TOKYO—About 50 kilometres from the high rises and densely-packed streets of Tokyo, crews have begun work on a marine platform that will soon house the world’s largest floating solar installation.
Under development by electronics and ceramics company, Kyocera Corp., the project includes nearly 51,000 solar modules that will cover 180,000 square-metres of a reservoir above Yamakura Dam in Chiba Prefecture, Japan. When completed, the solar farm will pump 13.7 megawatts of power into the land-strapped Asian country’s electricity grid.
With less than half the land mass of the province of Ontario and a population of more than 125 million, water-based solar farms are the latest in a long list of inventive schemes Japanese engineers have developed to boost the country’s renewable energy footprint. Experimenting with enormous offshore wind turbines and lining the fairways of dilapidated golf courses with solar cells are just two other examples.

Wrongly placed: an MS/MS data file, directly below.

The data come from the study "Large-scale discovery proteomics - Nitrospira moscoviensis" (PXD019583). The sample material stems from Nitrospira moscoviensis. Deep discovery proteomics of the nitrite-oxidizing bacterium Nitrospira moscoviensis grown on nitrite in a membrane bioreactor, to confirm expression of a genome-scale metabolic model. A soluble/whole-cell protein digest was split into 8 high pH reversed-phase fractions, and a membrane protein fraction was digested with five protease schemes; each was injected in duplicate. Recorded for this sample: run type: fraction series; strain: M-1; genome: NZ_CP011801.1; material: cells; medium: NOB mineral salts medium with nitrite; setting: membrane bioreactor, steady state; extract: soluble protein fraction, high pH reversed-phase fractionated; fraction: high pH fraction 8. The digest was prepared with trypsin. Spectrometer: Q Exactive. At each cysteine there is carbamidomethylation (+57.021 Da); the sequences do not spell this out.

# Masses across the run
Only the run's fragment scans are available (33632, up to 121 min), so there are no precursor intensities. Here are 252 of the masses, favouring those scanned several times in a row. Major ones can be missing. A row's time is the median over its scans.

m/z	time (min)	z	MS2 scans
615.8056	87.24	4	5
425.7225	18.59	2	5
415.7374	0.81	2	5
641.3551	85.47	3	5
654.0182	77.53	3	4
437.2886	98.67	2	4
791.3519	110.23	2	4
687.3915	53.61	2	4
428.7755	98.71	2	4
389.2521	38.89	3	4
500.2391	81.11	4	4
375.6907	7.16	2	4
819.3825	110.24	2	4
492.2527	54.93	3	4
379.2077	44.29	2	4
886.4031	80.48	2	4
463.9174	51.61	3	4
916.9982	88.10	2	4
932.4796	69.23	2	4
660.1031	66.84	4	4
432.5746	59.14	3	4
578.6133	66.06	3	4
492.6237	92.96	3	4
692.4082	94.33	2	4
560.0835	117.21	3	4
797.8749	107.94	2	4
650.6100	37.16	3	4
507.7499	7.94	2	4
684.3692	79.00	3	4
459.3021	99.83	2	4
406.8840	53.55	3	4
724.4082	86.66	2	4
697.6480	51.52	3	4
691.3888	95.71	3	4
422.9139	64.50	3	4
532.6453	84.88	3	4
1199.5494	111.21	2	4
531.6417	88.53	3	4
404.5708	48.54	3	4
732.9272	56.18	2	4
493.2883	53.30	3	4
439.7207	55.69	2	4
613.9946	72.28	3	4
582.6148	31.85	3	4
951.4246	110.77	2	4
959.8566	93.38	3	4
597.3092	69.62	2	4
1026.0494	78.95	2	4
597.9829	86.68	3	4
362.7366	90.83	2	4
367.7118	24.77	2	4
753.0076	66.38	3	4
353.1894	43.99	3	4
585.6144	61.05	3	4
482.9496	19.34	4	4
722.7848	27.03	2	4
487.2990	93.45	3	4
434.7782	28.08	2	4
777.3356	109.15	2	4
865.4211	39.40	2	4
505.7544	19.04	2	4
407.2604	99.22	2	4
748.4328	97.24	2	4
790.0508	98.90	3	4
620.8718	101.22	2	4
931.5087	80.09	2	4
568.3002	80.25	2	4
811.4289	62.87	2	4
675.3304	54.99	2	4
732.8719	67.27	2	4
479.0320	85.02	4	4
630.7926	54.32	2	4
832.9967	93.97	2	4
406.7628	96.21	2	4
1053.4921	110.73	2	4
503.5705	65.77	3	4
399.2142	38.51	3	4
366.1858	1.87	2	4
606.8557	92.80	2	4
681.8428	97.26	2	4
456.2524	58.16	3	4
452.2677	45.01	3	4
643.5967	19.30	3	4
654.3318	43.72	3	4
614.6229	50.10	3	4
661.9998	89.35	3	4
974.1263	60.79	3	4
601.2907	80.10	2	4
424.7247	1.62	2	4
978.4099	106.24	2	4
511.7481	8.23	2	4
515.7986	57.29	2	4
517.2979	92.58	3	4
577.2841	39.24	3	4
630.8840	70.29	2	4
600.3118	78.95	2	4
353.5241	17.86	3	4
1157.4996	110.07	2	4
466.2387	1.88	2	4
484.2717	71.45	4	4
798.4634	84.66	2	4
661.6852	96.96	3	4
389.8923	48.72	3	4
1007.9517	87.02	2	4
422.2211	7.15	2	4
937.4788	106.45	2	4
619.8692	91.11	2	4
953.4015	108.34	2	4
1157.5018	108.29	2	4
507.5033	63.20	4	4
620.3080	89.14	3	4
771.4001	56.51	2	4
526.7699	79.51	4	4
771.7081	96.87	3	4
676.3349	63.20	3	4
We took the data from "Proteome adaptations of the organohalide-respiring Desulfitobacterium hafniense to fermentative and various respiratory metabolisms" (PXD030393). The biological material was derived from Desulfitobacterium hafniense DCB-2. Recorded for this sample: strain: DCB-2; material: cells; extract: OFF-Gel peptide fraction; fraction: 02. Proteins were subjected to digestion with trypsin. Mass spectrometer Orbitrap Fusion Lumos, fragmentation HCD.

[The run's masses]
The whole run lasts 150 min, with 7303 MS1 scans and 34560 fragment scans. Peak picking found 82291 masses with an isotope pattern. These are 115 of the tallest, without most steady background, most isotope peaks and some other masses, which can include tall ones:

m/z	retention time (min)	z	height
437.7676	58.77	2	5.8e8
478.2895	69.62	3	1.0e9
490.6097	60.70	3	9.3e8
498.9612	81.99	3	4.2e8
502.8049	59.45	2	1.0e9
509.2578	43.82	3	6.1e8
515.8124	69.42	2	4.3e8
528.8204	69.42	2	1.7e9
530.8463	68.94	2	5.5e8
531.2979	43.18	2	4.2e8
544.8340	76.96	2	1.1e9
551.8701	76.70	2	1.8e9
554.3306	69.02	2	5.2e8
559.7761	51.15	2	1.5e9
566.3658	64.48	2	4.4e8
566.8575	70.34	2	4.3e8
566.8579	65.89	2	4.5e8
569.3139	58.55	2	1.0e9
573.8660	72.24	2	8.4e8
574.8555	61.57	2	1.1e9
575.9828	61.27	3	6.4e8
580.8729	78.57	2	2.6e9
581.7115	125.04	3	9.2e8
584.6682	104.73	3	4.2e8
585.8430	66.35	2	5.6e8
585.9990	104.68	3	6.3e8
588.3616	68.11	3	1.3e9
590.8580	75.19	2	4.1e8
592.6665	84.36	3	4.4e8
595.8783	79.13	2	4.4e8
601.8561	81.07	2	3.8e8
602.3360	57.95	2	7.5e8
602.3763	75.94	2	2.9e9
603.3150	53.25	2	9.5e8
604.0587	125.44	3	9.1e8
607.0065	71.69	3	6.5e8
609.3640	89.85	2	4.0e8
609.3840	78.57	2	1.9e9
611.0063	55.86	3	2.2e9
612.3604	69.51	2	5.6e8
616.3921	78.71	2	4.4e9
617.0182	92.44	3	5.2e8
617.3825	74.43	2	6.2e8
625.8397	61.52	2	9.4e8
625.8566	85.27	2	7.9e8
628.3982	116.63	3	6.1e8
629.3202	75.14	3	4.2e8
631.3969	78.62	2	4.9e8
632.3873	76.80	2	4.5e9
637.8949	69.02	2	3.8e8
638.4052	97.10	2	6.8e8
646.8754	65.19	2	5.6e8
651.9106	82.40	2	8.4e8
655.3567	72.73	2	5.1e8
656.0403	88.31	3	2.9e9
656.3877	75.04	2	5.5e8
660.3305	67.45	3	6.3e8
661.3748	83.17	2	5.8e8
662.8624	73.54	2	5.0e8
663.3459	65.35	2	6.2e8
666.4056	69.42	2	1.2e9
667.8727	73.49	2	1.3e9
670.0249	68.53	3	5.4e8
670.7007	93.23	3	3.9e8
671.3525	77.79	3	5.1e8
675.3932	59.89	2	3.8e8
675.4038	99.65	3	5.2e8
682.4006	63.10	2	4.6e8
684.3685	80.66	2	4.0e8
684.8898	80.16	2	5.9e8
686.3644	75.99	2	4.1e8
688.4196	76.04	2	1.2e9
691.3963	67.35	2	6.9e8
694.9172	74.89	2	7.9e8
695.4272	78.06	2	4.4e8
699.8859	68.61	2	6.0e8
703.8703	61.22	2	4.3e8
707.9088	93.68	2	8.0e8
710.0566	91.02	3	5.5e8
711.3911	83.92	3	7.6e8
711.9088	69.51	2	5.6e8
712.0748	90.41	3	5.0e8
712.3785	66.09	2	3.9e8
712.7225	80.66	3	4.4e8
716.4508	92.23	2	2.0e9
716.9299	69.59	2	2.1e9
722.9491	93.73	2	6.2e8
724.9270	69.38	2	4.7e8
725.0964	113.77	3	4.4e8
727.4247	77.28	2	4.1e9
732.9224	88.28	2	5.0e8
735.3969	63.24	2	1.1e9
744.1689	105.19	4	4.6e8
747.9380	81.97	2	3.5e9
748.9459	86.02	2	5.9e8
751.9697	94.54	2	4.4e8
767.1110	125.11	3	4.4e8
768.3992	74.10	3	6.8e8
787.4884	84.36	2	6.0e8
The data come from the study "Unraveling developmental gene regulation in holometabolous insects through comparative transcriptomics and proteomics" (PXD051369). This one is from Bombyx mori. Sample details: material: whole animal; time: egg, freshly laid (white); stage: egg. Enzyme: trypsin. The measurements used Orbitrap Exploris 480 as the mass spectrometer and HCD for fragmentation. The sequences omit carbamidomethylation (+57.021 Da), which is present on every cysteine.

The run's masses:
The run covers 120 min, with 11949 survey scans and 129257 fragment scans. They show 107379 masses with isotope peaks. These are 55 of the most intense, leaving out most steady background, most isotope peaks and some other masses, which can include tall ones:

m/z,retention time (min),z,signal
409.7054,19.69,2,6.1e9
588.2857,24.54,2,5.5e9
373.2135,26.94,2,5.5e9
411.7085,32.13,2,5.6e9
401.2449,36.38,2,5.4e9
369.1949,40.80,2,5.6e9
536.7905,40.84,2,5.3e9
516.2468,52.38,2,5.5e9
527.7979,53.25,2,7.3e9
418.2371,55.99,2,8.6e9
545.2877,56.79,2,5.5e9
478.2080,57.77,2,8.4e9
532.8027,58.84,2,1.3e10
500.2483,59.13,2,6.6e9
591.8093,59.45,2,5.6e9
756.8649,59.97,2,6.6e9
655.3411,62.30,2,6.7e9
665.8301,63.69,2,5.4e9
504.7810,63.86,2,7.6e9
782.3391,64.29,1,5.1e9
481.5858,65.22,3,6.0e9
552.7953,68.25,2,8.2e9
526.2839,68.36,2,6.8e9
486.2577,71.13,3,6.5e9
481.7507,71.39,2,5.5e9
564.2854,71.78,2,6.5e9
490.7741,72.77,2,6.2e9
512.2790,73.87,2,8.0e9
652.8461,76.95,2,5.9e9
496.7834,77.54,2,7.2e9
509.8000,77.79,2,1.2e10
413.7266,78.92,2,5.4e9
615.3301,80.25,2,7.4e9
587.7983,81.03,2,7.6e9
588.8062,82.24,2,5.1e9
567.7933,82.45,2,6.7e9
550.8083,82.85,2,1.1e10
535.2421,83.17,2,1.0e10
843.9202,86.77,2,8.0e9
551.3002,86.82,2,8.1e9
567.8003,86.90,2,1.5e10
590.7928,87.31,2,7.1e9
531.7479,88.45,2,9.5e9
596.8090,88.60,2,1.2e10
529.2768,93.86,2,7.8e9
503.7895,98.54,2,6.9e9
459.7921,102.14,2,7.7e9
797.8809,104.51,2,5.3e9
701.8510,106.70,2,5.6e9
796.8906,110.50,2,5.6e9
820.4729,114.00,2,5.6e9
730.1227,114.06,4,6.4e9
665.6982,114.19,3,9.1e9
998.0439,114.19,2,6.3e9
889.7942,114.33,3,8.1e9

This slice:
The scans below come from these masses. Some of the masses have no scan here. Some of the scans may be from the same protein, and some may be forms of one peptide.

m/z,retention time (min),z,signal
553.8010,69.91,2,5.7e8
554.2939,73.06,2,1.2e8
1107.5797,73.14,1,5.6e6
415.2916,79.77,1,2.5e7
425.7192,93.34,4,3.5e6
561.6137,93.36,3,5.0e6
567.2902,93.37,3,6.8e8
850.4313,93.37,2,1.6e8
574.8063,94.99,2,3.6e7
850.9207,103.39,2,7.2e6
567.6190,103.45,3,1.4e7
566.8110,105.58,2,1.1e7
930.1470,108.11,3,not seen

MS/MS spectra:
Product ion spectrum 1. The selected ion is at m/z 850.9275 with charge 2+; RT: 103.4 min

Meanwhile, the newest addition to the country’s renewable fleet builds on the technology of other floating solar plants already operating on the Japanese islands. Kyocera has developed a track record of building the niche plants, commissioning two similar but significantly smaller projects last year.
“With the decrease in tracts of land suitable for utility-scale solar power plants in Japan due to the rapid implementation of solar power, Kyocera TCL Solar has been developing floating solar power plants since 2014, which utilize Japan’s abundant water surfaces of reservoirs for agricultural and flood-control purposes,” the company said.
The new project on Yamakura Dam reservoir is expected to produce 16,170 Mwh per year—enough to power approximately 5,000 households.
The project will be managed by the Public Enterprises Agency of Chiba Prefecture and is scheduled to be commissioned in 2018.